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Publication Accepted :
Indian Journal of Dermatology Volume 60, Issue no: 6, November – December 2015.
 A Study of the Factors Associated with Risk for Development of Pressure Ulcers: A Longitudinal Analysis

Elizebeth Thomas, Sudhaya Vinodkumar, Silvia Mathew, Maninder Singh Setia


Background: Pressure ulcers (PUs) are prevalent in hospitalized patients; they may cause clinical, psychological, and economic problems in these patients. Previous studies are cross sectional, have used pooled data, or Cox regression models to assess the risk for developing PU. However, PU risk scores change over time and models that account for time varying variables are useful for cohort analysis of data.

Aims and Objectives: The present longitudinal study was conducted to compare the risk of PU between surgical and nonsurgical patients, and to evaluate the factors associated with the development of these ulcers over a period of time.

Materials and Methods: We evaluated 290 hospitalized patients over a 4 months period. The main outcomes for our analysis were:

(1) Score on the pressure risk assessment scale; and

(2) The proportion of individuals who were at severe risk for developing PUs. We used random effects models for longitudinal analysis of the data.

Results: The mean PU score was significantly higher in the nonsurgical patients compared with surgical patients at baseline (15.23 [3.86] vs. 9.33 [4.57]; P < 0.01). About 7% of the total patients had a score of >20 at baseline and were considered as being at high risk for PU; the proportion was significantly higher among the nonsurgical patients compared with the surgical patients (14% vs. 4%, P = 0.003). In the adjusted models, there was no difference for severe risk for PU between surgical and nonsurgical patients (odds ratios [ORs]: 0.37, 95% confidence interval [CI]: 0.01–12.80). An additional day in the ward was associated with a significantly higher likelihood of being at high-risk for PU (OR: 1.47, 95% CI: 1.16–1.86).

Conclusion: There were no significant differences between patients who were admitted for surgery compared with those who were not. An additional day in the ward, however, is important for developing a high risk score for PU on the monitoring scale, and these patients require active interventions.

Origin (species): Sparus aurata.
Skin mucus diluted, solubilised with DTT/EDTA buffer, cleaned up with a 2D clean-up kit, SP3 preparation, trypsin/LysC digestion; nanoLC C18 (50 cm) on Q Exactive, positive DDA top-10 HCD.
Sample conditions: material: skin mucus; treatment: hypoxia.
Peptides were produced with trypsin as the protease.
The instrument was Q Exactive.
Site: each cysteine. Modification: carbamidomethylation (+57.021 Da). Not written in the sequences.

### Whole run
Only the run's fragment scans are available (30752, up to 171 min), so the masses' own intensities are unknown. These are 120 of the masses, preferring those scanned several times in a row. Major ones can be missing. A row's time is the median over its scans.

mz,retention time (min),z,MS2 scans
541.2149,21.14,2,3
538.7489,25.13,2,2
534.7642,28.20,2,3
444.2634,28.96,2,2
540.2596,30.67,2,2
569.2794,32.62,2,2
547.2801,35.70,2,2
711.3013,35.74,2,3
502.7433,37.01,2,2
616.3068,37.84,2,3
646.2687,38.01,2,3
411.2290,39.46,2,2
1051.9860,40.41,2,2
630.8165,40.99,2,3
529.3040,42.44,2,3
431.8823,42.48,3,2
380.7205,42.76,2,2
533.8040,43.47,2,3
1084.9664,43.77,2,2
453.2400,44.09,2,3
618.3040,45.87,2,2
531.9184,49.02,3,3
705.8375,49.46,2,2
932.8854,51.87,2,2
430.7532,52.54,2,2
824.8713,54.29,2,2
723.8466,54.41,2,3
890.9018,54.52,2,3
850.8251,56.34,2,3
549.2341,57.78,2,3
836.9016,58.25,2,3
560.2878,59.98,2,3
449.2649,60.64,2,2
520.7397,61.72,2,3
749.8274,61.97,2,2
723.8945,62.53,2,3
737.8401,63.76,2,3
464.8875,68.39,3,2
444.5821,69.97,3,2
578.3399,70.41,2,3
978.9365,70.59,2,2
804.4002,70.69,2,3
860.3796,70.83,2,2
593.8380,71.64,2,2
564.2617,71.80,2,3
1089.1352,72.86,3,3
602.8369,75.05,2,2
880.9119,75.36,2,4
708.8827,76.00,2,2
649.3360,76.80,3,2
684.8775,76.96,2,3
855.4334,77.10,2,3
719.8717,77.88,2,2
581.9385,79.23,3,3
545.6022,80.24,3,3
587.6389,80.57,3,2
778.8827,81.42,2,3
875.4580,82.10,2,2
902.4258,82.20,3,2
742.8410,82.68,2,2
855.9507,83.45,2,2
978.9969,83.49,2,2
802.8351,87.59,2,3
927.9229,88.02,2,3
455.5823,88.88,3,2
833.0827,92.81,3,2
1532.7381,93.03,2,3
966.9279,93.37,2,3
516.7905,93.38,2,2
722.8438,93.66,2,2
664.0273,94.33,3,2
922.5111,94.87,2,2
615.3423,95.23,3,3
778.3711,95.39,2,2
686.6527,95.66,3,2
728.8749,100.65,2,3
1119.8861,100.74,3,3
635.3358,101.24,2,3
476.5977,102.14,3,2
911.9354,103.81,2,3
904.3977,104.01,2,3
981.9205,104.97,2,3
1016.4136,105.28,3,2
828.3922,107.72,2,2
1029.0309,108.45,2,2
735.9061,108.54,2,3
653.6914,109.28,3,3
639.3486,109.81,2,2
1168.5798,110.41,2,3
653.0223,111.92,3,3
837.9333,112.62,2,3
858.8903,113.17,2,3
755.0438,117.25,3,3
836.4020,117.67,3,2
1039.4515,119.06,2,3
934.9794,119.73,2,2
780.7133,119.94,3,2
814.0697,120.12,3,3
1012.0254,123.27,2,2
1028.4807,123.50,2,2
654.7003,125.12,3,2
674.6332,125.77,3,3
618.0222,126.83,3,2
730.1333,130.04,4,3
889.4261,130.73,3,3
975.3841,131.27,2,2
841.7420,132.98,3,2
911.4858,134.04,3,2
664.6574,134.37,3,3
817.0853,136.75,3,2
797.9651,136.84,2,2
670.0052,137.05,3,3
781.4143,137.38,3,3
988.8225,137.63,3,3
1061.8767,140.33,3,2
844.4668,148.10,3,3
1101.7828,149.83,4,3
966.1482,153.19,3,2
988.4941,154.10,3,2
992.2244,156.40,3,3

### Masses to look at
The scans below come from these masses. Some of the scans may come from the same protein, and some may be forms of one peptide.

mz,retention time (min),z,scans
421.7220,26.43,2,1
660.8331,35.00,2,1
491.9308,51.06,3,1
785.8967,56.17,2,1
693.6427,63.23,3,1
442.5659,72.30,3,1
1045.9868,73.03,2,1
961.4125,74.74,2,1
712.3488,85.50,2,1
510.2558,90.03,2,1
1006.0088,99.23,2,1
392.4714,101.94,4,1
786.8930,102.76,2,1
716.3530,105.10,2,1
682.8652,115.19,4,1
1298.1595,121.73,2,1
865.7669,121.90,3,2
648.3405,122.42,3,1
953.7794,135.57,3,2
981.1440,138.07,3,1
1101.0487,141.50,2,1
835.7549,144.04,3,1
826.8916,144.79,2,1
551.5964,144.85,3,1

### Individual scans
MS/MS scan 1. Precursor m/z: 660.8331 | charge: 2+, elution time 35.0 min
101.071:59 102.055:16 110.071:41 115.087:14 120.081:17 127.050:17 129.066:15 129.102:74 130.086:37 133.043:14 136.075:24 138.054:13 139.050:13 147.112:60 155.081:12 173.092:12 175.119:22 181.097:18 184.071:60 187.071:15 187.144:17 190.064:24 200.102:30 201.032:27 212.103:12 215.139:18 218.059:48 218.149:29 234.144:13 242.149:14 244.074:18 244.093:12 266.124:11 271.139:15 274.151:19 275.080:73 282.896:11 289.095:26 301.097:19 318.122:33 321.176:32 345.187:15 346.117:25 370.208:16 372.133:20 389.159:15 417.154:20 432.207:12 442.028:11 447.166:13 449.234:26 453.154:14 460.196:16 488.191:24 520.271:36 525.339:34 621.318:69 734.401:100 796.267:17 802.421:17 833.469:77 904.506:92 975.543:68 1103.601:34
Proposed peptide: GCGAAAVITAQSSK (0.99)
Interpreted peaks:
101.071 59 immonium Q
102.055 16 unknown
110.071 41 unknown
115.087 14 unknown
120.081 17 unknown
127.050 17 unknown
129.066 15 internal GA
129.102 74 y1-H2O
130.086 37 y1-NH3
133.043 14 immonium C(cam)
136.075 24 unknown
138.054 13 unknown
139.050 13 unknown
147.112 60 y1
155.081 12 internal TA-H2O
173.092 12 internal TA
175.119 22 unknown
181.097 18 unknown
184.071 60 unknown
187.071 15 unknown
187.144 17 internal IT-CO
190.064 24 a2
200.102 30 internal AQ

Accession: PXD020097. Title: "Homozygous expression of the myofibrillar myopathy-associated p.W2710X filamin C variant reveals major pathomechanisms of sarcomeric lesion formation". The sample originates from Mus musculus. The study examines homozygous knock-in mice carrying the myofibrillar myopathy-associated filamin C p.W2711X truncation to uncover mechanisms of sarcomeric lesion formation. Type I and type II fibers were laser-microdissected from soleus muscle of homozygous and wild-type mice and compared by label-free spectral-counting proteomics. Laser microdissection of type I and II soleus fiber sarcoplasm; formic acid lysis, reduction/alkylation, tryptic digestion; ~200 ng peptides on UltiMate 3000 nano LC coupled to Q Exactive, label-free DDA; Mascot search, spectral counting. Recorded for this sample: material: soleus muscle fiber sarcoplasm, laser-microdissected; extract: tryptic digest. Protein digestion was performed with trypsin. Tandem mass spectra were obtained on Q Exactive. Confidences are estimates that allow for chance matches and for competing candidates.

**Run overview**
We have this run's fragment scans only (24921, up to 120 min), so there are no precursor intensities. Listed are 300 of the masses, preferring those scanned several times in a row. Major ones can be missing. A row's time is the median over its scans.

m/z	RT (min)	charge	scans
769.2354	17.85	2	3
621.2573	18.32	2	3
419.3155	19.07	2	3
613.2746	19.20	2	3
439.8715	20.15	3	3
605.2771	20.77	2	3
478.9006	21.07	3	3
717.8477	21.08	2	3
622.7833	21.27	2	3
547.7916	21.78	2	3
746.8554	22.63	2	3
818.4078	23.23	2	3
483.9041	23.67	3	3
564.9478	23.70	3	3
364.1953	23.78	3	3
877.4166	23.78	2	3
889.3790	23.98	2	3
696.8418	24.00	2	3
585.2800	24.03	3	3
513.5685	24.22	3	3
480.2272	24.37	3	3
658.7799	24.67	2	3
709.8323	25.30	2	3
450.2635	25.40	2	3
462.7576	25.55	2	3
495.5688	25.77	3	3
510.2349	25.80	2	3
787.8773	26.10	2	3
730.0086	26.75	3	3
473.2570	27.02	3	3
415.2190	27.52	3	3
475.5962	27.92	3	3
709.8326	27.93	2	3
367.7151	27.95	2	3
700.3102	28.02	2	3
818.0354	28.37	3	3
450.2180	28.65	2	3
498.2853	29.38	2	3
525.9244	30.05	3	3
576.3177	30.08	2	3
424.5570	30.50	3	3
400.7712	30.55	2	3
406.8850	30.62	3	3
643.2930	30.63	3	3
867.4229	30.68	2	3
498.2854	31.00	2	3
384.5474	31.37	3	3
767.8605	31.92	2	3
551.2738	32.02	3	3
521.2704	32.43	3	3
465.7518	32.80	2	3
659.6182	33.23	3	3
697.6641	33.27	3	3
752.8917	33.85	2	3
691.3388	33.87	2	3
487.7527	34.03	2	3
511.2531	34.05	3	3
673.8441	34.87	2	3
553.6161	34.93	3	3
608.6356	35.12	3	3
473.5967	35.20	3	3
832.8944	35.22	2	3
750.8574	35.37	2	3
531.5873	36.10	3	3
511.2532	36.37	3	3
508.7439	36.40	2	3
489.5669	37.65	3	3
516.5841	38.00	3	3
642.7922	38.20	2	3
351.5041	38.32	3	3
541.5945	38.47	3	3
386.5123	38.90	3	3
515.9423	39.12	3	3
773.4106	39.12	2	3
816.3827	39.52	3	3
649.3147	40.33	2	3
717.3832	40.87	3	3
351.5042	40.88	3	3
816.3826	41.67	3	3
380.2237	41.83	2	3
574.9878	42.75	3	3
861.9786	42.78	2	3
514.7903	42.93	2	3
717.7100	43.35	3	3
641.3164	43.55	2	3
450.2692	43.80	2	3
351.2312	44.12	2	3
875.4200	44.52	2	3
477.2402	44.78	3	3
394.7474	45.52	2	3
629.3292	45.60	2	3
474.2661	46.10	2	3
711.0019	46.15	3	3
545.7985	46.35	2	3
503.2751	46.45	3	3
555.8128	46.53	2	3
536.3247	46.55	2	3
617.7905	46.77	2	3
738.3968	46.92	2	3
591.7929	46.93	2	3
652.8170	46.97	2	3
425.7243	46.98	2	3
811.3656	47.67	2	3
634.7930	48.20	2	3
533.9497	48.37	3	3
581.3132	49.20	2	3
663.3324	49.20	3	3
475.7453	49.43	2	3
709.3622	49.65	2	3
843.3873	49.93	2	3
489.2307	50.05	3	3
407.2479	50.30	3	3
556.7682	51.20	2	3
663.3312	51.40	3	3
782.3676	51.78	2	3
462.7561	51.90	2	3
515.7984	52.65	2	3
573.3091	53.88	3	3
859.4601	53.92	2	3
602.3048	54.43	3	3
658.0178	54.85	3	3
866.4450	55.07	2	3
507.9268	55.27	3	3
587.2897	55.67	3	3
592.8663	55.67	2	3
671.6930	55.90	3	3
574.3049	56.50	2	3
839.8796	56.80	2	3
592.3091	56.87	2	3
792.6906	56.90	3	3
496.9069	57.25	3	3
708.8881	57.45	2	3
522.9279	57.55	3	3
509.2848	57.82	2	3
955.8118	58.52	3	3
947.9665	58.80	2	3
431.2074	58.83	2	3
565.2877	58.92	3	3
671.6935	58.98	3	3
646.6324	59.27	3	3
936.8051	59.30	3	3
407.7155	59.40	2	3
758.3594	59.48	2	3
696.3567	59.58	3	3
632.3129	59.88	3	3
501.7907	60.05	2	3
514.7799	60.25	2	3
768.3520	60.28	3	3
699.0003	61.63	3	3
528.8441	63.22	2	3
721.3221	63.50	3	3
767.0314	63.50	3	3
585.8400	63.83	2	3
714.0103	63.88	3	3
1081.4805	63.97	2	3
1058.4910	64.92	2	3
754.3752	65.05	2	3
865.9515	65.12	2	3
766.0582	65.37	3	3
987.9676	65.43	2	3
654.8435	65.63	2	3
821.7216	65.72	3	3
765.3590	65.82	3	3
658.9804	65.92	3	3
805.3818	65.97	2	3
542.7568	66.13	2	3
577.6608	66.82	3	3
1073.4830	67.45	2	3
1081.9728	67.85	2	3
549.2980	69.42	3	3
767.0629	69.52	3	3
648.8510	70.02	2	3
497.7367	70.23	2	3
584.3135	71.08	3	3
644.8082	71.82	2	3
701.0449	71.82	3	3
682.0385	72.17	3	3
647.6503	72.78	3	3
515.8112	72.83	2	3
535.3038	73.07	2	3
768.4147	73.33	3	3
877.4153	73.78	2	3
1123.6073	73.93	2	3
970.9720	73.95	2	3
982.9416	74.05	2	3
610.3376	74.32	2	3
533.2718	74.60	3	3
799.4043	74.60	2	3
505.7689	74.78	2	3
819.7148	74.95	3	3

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* Tag Team” Approach to care for critically ill patients. NURSING 2015, Vol. 45, 63. Published in issue: May 2015 by Sheena Binu, Asmita Garate, and Dr Maninder Singh Setia

Critically ill patients require intensive, well-coordinated interventions because they're at risk for developing complications such as extubation failures, mechanical ventilator weaning failures, malnutrition, and infections. Evidence-based nursing care, including frequent assessments, close monitoring, and timely communication of patient status to the multidisciplinary team are important when caring for these patients. However, ICU nurses are susceptible to burnout from the stress of caring for critically ill patients. To manage the specific requirements of these patients while simultaneously addressing the concerns of the nurses caring for them, we devised a new type of nursing care model—the "tag team" approach—to care for critically ill patients. This article takes a look at the tag team approach we used when caring for one critically ill patient who was admitted to our hospital in Mumbai, India, for over 3 months and discusses how the new care model improved the care the patient received.